Habilitation services need revision, argue Clare Messenger and Rory Palmer.
Every day across the UK around four children will be registered blind or partially sighted. That’s almost 1500 families this year who will be told their child is losing their sight. In the UK today there are 28,000 young people under-18 who have a vision impairment, and Guide Dogs believes every young person should be empowered and supported to achieve their full potential and live the life they choose.
Habilitation support is vital for children and young people with sight loss, teaching them how to learn independent living skills for the first time and supporting them in their development journey. A child’s existing skills are the starting point and habilitation will develop personal mobility, navigation and independent living skills. Children and young people may receive habilitation training and support at different ages, but the primary objective remains the same – to maximise a young person’s independence.
We know that when a young person receives support from Habilitation Specialists alongside Qualified Teachers of Children and Young People with Vision Impairment (QTVI) strong and empowering outcomes can be secured, making a lasting and positive impact for the young person. That’s why there should be widespread concern at the inconsistency of provision and access to habilitation services across the country.
Research carried out by Guide Dogs and Thomas Pocklington Trust shows the current system is ‘fractured and confusing’ when it comes to referral routes, eligibility criteria and provision – and we believe this is leaving significant unmet need. Based on Freedom of Information requests in 2019 to local authorities our research shows a vast range in the proportions of children and young people receiving habilitation support across different local authorities: over the 12-month period our research showed almost a third (33%) of local authorities supported less than ten children or young people with habilitation services, and just over half (53%) supported less than 20 young people. And reinforcing just how mixed this picture is, a fifth of local authorities could not provide data on this, most citing that they do not record the information.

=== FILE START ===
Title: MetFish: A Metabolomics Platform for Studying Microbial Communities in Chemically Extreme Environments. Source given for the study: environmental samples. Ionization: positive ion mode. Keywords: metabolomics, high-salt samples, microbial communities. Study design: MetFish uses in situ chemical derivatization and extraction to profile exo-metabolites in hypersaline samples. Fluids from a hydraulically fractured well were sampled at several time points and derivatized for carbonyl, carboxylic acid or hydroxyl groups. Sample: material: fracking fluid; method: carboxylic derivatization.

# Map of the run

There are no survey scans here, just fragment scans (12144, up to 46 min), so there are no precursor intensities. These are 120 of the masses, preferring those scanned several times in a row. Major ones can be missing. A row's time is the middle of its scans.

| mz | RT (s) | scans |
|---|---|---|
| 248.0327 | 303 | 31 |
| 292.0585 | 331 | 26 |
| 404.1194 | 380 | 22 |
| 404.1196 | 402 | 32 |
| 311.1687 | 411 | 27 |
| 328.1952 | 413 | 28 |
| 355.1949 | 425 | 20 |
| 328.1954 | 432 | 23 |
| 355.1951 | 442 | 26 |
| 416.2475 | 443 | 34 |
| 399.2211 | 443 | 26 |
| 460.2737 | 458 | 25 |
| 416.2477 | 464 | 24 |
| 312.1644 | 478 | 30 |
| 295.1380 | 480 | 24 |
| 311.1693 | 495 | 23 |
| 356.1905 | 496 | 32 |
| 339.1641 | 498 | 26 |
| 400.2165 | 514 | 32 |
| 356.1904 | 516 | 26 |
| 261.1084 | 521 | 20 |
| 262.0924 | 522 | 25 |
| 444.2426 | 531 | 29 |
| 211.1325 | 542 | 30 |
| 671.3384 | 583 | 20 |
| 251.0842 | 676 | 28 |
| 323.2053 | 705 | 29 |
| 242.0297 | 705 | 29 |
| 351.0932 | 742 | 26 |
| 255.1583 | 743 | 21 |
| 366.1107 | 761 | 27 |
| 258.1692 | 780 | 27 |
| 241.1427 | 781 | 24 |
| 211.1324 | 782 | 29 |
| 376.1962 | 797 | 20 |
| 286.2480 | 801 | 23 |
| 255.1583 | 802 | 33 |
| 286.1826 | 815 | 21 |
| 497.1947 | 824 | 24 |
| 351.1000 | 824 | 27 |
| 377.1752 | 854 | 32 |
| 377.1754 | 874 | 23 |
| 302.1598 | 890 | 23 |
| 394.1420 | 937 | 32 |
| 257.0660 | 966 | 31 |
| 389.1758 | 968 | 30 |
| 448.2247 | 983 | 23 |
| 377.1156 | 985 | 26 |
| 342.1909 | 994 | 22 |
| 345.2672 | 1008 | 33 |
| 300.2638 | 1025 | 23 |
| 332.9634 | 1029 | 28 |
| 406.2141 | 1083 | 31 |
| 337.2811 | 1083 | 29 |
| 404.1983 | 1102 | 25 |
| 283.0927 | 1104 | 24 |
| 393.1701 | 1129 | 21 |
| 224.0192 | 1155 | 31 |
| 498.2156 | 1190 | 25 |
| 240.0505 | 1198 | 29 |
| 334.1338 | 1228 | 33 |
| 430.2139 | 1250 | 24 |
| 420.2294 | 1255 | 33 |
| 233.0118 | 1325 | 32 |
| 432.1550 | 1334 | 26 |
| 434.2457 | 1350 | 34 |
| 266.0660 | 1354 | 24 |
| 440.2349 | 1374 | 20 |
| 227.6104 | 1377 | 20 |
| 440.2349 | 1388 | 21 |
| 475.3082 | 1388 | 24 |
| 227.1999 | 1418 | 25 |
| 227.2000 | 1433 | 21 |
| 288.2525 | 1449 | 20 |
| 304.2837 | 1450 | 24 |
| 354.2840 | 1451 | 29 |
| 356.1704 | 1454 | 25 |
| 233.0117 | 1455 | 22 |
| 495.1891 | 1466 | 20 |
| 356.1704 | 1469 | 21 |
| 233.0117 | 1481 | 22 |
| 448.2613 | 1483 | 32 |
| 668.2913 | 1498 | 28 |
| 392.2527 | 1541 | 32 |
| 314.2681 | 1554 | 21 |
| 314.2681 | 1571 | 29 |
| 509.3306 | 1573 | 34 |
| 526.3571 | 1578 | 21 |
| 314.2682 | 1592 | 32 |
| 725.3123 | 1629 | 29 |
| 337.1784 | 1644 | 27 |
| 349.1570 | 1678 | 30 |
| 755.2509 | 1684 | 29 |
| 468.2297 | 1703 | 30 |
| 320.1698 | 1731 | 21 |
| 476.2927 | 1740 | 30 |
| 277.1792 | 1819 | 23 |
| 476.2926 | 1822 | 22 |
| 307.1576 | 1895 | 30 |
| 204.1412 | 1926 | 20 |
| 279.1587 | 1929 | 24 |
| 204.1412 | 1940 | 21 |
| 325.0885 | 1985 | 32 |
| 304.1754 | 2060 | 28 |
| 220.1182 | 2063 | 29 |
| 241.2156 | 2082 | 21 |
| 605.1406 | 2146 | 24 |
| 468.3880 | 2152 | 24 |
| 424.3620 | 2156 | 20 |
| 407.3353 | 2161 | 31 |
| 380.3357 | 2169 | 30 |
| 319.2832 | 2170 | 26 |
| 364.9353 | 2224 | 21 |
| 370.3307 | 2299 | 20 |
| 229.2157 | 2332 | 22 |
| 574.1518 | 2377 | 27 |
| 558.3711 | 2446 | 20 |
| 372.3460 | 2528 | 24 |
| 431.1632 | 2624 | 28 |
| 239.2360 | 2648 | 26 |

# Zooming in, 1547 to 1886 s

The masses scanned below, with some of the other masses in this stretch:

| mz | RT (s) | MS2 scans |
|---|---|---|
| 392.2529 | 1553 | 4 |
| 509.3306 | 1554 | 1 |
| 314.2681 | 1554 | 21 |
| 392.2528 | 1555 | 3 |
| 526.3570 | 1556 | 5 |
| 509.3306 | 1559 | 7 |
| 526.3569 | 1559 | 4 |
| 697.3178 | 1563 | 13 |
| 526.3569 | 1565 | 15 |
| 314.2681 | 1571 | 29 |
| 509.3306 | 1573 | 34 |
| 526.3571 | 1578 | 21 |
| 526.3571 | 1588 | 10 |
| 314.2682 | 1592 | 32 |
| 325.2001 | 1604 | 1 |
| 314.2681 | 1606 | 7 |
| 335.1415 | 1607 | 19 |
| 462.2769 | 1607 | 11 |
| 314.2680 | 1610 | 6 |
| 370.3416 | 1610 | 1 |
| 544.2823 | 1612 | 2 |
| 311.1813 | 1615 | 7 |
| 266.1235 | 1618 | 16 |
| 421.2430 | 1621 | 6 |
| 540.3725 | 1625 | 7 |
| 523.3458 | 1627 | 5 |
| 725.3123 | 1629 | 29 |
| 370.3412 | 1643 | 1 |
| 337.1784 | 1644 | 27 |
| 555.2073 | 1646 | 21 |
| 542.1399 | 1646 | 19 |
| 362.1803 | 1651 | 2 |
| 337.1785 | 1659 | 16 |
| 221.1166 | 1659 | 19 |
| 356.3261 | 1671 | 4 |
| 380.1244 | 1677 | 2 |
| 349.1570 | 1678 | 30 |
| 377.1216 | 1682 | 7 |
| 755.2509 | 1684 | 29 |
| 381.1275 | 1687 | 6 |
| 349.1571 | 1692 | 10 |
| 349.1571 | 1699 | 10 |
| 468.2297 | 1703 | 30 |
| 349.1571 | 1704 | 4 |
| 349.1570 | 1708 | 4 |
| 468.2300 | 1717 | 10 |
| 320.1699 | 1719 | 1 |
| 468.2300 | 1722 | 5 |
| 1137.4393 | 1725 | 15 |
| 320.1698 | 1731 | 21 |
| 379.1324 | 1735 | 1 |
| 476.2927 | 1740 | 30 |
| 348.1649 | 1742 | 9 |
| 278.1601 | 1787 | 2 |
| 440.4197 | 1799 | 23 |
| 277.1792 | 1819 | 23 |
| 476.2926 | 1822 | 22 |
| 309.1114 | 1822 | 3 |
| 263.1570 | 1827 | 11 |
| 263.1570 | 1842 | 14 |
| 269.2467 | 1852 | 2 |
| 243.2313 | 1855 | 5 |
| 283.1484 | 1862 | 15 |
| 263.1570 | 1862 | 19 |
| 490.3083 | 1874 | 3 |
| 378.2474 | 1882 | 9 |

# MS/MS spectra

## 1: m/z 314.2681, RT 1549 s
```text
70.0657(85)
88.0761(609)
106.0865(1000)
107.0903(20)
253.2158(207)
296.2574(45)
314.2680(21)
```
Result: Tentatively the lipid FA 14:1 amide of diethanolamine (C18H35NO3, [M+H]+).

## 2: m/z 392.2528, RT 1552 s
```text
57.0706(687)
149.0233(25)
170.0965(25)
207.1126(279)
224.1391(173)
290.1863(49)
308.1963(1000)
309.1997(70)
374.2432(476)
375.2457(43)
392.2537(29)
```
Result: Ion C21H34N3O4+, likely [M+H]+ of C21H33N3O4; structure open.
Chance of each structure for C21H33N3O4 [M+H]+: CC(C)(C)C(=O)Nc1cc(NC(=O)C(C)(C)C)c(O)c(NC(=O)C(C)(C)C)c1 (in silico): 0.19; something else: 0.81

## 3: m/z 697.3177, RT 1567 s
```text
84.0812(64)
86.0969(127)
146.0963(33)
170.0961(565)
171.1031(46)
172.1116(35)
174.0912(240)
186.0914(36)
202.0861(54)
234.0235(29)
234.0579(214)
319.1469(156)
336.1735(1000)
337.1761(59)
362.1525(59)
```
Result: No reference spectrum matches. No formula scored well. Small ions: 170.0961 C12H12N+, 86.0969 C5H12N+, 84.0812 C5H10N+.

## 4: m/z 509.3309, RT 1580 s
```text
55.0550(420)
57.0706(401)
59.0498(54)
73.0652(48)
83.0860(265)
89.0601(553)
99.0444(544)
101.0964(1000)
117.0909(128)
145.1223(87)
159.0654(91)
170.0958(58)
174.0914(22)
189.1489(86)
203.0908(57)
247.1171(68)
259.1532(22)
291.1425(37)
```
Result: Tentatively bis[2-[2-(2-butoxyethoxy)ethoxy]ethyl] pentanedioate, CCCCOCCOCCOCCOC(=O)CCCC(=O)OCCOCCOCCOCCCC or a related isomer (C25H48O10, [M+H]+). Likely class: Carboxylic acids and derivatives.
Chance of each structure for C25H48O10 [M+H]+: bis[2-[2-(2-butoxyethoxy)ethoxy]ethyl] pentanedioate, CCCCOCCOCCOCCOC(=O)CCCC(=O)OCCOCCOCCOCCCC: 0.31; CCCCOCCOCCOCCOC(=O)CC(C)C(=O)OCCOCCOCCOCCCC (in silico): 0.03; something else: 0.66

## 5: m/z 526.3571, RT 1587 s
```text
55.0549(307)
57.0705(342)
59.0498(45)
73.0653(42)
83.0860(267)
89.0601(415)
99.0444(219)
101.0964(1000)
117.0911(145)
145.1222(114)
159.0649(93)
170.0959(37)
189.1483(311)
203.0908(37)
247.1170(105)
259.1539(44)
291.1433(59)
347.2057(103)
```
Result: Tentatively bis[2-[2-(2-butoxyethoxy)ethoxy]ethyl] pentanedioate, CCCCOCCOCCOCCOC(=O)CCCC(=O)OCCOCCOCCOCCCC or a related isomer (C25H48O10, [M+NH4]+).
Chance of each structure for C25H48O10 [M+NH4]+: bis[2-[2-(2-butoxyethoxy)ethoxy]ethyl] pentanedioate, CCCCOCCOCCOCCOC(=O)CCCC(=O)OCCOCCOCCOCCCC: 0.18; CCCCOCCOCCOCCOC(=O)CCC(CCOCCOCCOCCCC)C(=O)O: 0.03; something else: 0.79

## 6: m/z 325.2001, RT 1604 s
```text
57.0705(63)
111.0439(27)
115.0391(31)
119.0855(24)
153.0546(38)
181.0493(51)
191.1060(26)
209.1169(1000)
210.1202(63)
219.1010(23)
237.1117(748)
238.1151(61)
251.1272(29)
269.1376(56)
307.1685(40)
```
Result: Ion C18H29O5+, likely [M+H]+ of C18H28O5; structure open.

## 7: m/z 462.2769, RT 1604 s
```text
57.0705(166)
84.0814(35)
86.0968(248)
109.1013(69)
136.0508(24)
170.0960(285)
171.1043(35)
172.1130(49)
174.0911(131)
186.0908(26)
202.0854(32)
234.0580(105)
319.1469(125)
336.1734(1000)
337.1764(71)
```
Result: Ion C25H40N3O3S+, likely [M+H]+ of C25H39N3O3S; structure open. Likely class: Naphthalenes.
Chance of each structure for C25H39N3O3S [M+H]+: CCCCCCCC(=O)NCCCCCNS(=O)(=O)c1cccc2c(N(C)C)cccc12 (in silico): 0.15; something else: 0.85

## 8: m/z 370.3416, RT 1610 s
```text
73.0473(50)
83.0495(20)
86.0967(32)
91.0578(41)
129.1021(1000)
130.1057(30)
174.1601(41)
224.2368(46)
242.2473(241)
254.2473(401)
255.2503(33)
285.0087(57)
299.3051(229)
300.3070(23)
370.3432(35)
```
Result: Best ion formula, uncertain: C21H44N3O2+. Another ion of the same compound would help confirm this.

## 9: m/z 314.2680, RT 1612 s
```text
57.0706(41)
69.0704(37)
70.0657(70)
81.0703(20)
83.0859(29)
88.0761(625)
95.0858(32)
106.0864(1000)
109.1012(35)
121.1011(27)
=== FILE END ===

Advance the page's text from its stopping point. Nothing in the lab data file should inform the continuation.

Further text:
Given the vital importance habilitation makes in supporting children and young people to develop their independence and essential life skills, it is alarming to find gaps at both ends of the age range: referral arrangements in the early years and pre-school ages are often inadequate and older young people (16+) are less likely to be offered habilitation support by local authorities. Our research found that 20% of local authority habilitation services will only accept referrals from a QTVI or medical professional. Inconsistent approaches to referrals are matched with restrictive eligibility criteria in some places: 13% restrict access to just those young people registered as having a serious sight impairment and 8% of local authorities state that to receive habilitation support a young person must have a EHC (Education, Health & Care) Plan in place; it is important to note that 80% of children and young people with visual impairment do not have a EHC Plan.